It began as a nonprofit’s innocent venting session in a coffee shop but ultimately launched a most unusual fundraising strategy: not recommended, not approved, not ethical. But at the same time, it was, well, effective.

Once again Jenny Arneson could see that Missouri Gun Control Now had entered its fourth financial crisis since she had joined the board, with decreasing contributions and two staff positions that had hemorrhaged the organization’s budget. And the looming recession had hit concurrently with a lull in incoming funds and reduced public interest in the issue. Arneson and Brent Newborne, the board treasurer, had to ask the big questions: “Should we go back to operating as an all-volunteer organization? To get Gun Control Now back on its feet, can we realistically rebuild the donor base?”

They always knew it would be a struggle, but something inside Arneson and Newborne snapped when they read articles exposing the well-financed National Rifle Association (NRA) for having hired private detectives to infiltrate a Pennsylvania gun-control organization and for subsequently placing an agent on the organization’s board and public-policy committee for 10 years.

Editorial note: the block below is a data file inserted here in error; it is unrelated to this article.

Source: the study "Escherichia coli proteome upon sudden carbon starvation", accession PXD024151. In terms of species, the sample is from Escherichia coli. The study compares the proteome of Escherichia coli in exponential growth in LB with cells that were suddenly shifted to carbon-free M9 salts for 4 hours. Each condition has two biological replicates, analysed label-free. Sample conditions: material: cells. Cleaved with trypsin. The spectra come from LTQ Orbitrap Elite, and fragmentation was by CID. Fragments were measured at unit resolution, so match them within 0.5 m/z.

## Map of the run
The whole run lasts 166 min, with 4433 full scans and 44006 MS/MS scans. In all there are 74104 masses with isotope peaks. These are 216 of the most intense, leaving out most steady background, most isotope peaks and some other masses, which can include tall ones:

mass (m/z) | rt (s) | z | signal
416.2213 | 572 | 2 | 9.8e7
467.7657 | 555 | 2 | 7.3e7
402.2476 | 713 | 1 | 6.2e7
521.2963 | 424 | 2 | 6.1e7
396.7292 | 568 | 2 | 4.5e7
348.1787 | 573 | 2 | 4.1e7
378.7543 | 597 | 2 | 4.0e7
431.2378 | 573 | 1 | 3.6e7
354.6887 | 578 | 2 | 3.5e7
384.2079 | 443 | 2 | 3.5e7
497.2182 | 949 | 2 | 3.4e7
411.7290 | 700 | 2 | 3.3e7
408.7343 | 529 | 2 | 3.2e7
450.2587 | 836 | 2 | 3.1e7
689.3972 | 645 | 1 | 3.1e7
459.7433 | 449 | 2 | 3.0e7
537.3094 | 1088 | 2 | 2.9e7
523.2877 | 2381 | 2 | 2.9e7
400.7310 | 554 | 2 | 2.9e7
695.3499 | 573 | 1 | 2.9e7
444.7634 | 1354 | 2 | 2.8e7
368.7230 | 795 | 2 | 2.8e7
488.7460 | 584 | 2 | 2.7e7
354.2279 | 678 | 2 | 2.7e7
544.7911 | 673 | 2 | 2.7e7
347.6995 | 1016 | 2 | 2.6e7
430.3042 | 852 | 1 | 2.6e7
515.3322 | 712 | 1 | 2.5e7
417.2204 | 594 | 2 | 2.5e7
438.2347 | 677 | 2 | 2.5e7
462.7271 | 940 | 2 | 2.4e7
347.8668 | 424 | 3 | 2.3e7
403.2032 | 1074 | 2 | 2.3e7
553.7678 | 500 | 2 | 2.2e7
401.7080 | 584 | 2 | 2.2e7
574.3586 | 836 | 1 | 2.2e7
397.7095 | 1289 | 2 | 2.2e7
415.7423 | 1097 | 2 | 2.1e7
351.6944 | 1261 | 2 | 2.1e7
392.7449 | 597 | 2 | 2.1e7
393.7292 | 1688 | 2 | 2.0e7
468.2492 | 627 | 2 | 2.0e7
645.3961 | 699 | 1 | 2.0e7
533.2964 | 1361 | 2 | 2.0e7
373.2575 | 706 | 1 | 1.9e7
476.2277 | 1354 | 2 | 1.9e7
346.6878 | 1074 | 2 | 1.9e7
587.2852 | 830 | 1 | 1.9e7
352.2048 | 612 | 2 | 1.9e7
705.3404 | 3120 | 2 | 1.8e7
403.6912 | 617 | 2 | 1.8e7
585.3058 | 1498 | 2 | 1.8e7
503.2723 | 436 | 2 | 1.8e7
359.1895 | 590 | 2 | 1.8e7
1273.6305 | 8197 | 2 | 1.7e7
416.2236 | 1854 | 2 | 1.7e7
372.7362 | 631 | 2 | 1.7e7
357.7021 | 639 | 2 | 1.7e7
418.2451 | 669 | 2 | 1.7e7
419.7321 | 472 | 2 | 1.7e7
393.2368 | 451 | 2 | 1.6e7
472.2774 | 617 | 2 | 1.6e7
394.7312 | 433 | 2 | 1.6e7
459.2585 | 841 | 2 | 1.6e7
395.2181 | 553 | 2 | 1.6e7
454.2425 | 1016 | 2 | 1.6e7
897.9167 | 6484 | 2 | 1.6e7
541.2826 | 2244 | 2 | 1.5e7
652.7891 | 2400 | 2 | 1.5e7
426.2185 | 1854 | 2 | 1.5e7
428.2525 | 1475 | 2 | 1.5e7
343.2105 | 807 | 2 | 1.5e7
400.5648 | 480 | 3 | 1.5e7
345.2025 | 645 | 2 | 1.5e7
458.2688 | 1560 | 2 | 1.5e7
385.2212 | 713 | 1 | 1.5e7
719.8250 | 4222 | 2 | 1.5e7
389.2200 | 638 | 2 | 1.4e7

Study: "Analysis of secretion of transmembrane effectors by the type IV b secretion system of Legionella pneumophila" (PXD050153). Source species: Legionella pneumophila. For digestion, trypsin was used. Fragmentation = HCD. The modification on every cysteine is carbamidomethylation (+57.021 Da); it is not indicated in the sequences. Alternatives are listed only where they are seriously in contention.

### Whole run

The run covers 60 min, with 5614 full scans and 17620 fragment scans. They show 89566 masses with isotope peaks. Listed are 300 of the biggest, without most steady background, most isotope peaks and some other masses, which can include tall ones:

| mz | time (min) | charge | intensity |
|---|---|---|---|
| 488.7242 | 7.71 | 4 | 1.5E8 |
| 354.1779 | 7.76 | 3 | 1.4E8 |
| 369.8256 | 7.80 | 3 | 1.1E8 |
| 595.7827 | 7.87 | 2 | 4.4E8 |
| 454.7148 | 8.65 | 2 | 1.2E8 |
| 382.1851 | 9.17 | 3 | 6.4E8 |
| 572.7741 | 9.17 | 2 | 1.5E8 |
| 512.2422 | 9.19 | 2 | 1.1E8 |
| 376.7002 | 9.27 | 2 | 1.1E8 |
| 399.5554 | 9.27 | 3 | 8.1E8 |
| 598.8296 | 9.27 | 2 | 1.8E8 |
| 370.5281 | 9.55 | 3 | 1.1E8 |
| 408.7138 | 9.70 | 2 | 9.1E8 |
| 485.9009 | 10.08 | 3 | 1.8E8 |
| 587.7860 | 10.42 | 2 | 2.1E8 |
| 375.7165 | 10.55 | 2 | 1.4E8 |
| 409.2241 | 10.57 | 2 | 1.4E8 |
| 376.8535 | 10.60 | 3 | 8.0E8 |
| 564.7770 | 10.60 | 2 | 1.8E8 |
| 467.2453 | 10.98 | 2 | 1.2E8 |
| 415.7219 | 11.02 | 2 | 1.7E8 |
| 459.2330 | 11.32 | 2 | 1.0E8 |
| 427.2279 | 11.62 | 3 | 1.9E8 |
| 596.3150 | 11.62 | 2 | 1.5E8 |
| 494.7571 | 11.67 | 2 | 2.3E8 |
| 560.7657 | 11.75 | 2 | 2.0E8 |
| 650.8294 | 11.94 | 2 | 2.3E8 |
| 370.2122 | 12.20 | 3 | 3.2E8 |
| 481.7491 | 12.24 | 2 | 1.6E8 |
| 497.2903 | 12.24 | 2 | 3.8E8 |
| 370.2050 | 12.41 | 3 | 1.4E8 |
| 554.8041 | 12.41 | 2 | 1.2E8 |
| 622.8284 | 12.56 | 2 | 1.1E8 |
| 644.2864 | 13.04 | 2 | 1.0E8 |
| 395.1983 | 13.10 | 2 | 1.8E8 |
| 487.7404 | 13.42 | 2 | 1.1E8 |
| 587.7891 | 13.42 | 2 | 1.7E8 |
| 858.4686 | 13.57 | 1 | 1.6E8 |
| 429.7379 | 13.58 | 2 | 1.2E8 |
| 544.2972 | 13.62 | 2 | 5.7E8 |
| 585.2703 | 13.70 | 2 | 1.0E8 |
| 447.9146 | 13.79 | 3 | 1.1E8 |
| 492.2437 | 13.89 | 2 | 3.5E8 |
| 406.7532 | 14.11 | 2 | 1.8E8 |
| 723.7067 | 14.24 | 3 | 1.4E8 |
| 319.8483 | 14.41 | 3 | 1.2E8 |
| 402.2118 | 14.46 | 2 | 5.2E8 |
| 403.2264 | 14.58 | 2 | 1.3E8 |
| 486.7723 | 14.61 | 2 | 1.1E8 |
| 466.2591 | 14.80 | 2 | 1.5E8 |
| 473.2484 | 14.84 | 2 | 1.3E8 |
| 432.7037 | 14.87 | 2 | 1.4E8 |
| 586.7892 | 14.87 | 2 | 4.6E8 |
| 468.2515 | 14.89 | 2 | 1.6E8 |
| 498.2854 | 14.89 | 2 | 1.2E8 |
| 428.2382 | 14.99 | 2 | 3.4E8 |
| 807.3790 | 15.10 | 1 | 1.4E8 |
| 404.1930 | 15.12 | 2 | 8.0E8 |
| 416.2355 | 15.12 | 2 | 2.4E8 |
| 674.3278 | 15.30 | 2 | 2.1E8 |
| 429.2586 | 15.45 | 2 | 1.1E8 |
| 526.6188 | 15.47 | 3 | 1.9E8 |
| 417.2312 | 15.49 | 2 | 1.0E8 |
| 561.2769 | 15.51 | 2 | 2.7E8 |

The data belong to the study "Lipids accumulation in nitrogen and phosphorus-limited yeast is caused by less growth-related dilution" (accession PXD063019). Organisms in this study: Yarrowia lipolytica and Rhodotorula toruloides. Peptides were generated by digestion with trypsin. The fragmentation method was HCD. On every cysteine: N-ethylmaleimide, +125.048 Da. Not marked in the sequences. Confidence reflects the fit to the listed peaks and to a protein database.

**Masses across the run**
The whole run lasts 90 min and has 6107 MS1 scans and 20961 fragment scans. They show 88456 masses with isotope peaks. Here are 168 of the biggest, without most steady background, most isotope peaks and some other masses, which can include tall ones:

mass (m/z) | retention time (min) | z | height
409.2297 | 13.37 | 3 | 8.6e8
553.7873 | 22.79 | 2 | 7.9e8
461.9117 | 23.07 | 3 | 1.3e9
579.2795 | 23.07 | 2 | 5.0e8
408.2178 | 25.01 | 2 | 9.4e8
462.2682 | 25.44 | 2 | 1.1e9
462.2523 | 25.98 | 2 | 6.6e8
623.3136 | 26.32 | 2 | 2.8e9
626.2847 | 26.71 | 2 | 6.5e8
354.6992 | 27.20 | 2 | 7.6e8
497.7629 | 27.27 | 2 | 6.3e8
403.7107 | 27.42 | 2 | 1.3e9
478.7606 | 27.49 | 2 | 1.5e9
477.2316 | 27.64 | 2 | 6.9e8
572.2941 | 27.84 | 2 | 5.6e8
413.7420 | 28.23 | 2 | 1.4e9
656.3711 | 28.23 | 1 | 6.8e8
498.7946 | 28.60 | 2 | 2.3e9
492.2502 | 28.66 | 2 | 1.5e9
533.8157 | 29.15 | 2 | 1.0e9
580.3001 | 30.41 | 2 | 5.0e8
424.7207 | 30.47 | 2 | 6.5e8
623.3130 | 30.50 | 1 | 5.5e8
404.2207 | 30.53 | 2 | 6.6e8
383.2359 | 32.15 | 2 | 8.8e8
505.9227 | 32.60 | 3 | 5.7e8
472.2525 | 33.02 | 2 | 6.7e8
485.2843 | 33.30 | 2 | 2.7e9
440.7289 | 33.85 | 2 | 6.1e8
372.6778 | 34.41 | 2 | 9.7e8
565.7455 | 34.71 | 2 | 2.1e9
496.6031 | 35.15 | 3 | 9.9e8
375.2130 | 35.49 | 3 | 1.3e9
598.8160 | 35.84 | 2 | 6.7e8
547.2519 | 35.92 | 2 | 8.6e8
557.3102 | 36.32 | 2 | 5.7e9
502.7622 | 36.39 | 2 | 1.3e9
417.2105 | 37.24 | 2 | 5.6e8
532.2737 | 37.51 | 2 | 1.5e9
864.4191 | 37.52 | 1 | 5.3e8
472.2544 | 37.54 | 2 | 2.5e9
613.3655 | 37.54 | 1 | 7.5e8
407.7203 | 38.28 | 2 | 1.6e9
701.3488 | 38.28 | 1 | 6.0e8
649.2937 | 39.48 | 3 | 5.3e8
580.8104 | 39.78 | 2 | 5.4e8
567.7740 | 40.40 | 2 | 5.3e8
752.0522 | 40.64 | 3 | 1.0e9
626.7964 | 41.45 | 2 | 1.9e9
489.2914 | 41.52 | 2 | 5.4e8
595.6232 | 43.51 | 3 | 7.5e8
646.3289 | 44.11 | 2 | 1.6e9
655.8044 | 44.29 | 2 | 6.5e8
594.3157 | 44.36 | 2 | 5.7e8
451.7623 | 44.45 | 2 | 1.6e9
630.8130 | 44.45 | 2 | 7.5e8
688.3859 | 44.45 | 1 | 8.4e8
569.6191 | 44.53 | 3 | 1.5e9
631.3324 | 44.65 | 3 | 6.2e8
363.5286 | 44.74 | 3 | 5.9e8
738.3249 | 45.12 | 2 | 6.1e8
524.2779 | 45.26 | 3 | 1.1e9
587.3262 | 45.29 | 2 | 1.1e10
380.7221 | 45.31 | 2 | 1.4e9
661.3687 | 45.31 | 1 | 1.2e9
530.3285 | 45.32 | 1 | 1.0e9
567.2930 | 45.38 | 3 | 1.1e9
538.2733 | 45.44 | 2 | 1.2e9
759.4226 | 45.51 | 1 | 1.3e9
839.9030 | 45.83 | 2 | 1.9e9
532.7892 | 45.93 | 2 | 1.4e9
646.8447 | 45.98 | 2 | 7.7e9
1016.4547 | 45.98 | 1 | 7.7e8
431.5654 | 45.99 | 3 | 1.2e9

When Arneson met Newborne at the Driftwood Espresso coffee shop to review finances, she told him, “This isn’t civil society; this is war. They have no ethics or compunction about lying, while we are transparent and weak,” she railed. “Their money and numbers beat us every time—that’s why we lost on the conceal-and-carry law. That’s why we lost on the silencer bill.”

“We shoot ourselves in the foot,” Newborne replied. “We’re held back because we’re small, underfunded, and maybe overly principled.”

“You mean our board is more concerned about being ethical than being effective?” Arneson asked.

“I mean that the way things are going, we’re going to be sustainably broke for the next five years, and the NRA and their phony front groups will walk all over us,” Newborne replied. “But even if Gun Control Now is ineffectual, at least we can tell our grandchildren we raised important issues and stood our moral high ground. That sucks.”